Pitino reacts to the finger & the scandal
LOUISVILLE, KY (WAVE) - University of Louisville men's basketball coach Rick Pitino ended his press conference with the local media Friday afternoon with a 15-minute diatribe.
In it Pitino touched on whether or not he made an obscene gesture at University of Kentucky fans following last Saturday's 75-73 loss to the Wildcats; skipping the press conference after that game; and Katina Powell and the NCAA investigation sparked by her book Breaking Cardinal Rules.
What sparked Pitino's monologue was one question: Did he flip off UK fans?
"I did not, and it wasn't fans per se, I was in the tunnel, and it's not really important," he said.
Then, Pitino went off on a different tangent - not attending the post-game press conference after the UK game.
"I said it 36 hours before the game to (UofL radio broadcaster) Paul (Rogers), as well as (UofL media relations director) Kenny (Klein), I wasn't going to do the press conference because it's a very emotional game for me," he said. "Just when we go into a press conference in a neighborhood like that I don't want to hear about the scandal. I don't want to hear about that. That's has bothered me every single night."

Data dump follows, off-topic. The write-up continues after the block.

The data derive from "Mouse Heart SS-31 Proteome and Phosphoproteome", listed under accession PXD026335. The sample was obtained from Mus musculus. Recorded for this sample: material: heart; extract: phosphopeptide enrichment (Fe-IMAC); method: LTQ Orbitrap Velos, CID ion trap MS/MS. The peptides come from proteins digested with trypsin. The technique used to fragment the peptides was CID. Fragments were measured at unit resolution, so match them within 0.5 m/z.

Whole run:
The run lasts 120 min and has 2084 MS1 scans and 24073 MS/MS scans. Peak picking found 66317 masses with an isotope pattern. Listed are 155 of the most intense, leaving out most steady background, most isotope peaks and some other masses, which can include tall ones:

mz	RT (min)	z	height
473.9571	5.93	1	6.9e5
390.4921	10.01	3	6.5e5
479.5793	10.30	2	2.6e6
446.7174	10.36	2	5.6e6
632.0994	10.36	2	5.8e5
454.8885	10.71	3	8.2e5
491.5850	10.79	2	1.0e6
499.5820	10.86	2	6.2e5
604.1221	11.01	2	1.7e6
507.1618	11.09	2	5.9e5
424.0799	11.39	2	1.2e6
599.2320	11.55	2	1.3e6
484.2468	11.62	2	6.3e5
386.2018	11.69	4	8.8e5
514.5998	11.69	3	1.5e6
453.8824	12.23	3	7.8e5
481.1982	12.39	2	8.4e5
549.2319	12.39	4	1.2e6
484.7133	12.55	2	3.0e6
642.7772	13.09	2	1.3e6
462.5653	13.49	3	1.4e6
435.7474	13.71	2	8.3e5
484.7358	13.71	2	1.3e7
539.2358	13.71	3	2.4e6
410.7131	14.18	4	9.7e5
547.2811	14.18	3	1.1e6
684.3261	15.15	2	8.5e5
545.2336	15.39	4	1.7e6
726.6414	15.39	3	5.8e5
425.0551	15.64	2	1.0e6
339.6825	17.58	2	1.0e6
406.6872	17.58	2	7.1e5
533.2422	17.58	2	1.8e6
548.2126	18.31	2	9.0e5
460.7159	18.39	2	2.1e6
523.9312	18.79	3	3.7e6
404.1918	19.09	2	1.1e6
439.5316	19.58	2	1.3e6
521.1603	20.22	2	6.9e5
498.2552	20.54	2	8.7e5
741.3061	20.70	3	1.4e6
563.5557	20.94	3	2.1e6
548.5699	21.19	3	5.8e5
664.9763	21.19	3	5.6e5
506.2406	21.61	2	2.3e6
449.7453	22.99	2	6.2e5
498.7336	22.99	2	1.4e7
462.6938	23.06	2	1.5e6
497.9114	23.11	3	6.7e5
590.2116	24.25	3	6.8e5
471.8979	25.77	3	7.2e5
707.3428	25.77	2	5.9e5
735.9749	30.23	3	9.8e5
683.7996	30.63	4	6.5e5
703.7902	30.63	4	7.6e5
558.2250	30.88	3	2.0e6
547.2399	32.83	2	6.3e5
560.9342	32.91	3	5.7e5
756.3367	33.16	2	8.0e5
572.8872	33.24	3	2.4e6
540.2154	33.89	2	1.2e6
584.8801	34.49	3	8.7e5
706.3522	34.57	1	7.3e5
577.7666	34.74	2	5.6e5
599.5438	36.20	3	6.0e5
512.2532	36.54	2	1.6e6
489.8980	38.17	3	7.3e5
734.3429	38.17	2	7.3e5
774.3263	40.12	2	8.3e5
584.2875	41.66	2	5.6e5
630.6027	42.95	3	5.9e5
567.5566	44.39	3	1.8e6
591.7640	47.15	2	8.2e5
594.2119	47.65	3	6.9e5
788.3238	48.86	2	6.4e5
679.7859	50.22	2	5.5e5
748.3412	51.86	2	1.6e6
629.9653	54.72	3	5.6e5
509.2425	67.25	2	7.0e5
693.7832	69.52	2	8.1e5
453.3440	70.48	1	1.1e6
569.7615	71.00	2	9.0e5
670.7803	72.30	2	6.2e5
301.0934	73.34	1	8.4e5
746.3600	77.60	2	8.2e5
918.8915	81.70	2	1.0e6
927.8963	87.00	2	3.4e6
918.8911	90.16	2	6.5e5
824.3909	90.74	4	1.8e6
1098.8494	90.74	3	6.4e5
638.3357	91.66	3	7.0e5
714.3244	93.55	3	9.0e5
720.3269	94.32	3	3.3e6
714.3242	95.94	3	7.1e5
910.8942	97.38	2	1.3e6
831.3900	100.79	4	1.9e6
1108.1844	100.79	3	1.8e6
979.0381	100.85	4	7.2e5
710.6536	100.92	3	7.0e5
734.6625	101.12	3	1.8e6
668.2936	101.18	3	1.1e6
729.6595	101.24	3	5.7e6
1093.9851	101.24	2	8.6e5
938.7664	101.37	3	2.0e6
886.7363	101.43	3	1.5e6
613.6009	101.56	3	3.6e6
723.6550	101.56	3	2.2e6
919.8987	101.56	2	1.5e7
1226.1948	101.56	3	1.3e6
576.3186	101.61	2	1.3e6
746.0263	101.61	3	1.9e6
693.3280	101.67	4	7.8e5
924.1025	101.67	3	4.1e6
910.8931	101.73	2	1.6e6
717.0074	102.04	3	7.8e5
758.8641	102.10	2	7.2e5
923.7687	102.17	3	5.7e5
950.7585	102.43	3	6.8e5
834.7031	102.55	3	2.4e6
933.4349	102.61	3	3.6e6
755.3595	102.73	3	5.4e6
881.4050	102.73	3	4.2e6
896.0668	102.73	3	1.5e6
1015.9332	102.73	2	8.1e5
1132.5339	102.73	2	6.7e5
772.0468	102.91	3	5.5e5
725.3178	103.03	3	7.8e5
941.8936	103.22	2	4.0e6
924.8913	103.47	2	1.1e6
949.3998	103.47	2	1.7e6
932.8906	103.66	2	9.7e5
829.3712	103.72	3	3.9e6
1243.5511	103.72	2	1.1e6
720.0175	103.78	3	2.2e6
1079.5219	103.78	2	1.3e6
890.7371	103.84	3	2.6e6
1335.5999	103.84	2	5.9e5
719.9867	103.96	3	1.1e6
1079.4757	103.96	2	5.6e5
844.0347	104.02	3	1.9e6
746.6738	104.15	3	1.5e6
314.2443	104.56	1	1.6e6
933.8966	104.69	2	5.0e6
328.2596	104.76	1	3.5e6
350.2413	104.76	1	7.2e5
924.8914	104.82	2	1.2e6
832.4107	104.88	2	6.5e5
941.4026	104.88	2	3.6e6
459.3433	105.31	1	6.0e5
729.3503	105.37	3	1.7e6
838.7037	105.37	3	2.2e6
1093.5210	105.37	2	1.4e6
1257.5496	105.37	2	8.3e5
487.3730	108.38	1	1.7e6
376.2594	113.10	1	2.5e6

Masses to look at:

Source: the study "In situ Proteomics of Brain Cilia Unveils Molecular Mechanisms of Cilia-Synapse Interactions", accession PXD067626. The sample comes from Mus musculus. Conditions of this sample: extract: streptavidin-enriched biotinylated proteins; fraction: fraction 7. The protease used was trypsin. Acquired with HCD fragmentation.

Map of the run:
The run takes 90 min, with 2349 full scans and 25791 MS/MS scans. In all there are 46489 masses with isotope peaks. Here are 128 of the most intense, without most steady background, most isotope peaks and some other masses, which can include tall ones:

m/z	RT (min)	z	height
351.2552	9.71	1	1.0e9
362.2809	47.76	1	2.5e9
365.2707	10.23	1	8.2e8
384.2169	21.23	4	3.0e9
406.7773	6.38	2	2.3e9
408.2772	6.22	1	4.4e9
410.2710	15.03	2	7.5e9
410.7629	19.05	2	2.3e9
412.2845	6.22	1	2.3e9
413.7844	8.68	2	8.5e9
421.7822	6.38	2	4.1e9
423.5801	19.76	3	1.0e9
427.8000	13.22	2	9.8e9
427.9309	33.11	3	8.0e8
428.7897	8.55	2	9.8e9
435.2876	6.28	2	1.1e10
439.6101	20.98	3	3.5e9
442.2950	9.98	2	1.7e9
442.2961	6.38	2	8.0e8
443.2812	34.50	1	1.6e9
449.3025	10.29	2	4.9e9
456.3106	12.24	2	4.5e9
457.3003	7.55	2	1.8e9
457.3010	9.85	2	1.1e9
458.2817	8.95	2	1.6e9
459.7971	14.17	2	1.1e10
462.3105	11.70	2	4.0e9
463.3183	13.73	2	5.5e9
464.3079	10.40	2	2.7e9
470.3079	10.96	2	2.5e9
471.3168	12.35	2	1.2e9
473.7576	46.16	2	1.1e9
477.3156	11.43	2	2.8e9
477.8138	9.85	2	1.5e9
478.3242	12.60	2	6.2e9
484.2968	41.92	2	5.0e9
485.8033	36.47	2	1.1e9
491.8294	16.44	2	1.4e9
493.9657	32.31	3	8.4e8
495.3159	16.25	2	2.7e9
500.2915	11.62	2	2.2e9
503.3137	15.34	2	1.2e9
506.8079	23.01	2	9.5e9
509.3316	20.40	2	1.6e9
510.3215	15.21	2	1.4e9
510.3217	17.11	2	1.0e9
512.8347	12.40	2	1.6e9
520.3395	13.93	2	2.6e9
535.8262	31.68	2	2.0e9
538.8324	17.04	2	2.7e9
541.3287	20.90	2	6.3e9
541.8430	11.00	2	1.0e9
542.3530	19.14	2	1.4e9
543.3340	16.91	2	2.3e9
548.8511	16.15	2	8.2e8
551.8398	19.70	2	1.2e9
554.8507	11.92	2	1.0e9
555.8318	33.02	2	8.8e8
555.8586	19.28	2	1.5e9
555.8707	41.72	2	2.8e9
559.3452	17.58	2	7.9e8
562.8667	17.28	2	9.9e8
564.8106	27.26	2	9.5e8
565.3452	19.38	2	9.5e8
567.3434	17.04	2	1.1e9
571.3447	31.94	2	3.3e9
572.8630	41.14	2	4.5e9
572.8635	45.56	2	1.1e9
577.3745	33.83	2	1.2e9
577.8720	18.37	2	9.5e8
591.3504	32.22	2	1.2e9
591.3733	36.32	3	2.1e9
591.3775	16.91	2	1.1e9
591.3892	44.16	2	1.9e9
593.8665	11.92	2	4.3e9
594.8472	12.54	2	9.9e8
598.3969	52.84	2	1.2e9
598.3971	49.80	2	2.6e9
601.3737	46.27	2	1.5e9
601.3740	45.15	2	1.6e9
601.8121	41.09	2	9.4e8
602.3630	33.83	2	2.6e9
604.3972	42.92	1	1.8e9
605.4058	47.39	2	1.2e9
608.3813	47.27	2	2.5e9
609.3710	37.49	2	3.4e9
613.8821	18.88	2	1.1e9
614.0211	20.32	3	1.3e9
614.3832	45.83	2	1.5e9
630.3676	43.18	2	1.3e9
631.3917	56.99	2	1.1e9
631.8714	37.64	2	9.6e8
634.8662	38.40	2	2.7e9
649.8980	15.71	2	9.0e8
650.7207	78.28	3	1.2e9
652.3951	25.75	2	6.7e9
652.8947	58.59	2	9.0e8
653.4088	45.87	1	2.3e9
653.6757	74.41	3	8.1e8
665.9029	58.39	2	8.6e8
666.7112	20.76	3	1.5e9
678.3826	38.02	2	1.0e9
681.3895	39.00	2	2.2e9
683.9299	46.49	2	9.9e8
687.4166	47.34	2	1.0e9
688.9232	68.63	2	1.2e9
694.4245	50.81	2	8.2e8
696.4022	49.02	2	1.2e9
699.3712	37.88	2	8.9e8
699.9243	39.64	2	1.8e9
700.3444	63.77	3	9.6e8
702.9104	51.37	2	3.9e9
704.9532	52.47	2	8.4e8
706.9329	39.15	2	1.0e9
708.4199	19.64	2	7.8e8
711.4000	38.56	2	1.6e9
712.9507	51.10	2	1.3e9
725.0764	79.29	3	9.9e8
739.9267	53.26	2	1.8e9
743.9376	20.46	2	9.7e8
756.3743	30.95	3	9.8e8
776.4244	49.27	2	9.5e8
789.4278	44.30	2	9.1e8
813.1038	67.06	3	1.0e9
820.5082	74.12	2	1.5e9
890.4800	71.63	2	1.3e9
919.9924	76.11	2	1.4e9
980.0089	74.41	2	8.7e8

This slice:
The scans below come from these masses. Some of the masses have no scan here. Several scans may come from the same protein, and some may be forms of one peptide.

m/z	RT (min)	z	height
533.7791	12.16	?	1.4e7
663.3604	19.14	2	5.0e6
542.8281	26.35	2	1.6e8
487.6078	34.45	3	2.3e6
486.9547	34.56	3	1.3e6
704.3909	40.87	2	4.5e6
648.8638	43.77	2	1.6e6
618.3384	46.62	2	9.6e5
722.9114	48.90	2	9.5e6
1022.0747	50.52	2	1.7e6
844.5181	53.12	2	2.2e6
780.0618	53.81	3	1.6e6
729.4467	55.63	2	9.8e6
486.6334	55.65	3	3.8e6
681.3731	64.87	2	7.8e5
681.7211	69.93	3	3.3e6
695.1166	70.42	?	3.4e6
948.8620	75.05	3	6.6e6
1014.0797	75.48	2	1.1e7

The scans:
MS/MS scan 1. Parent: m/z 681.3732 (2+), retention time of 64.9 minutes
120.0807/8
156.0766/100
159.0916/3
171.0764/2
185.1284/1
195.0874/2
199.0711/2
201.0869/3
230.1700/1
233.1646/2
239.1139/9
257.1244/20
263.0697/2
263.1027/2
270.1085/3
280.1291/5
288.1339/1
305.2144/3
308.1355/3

That scandal, of course, is the one sparked by Powell's book, in which the self-described madam claims that she and her escorts were paid thousands of dollars by former UofL staffer Andre McGee in return for sex and providing strippers for parties for UofL players and recruits. Some of those parties, according to Powell, occurred in Minardi Hall, the UofL dormitory for the basketball team.
In his first comments about the scandal since November, Pitino said, among other things, that "somebody criminally came onto our campus (and) I'm pissed off at ESPN for even giving a forum to that person (Powell)."
It isn't just ESPN that Pitino was angry with. He also took umbrage with some in the local media and said that he feels like that he and his program have "been wronged." He also made his most damning comments against McGee yet.
"Now did one person do some scurrilous things?" the UofL coach asked rhetorically. "I believe so. What I know now, I believe so.
"The only thing I don't know is why he did it. I just, for the life of me, can't figure it out. He knew better. He was taught better, by his parents and by me."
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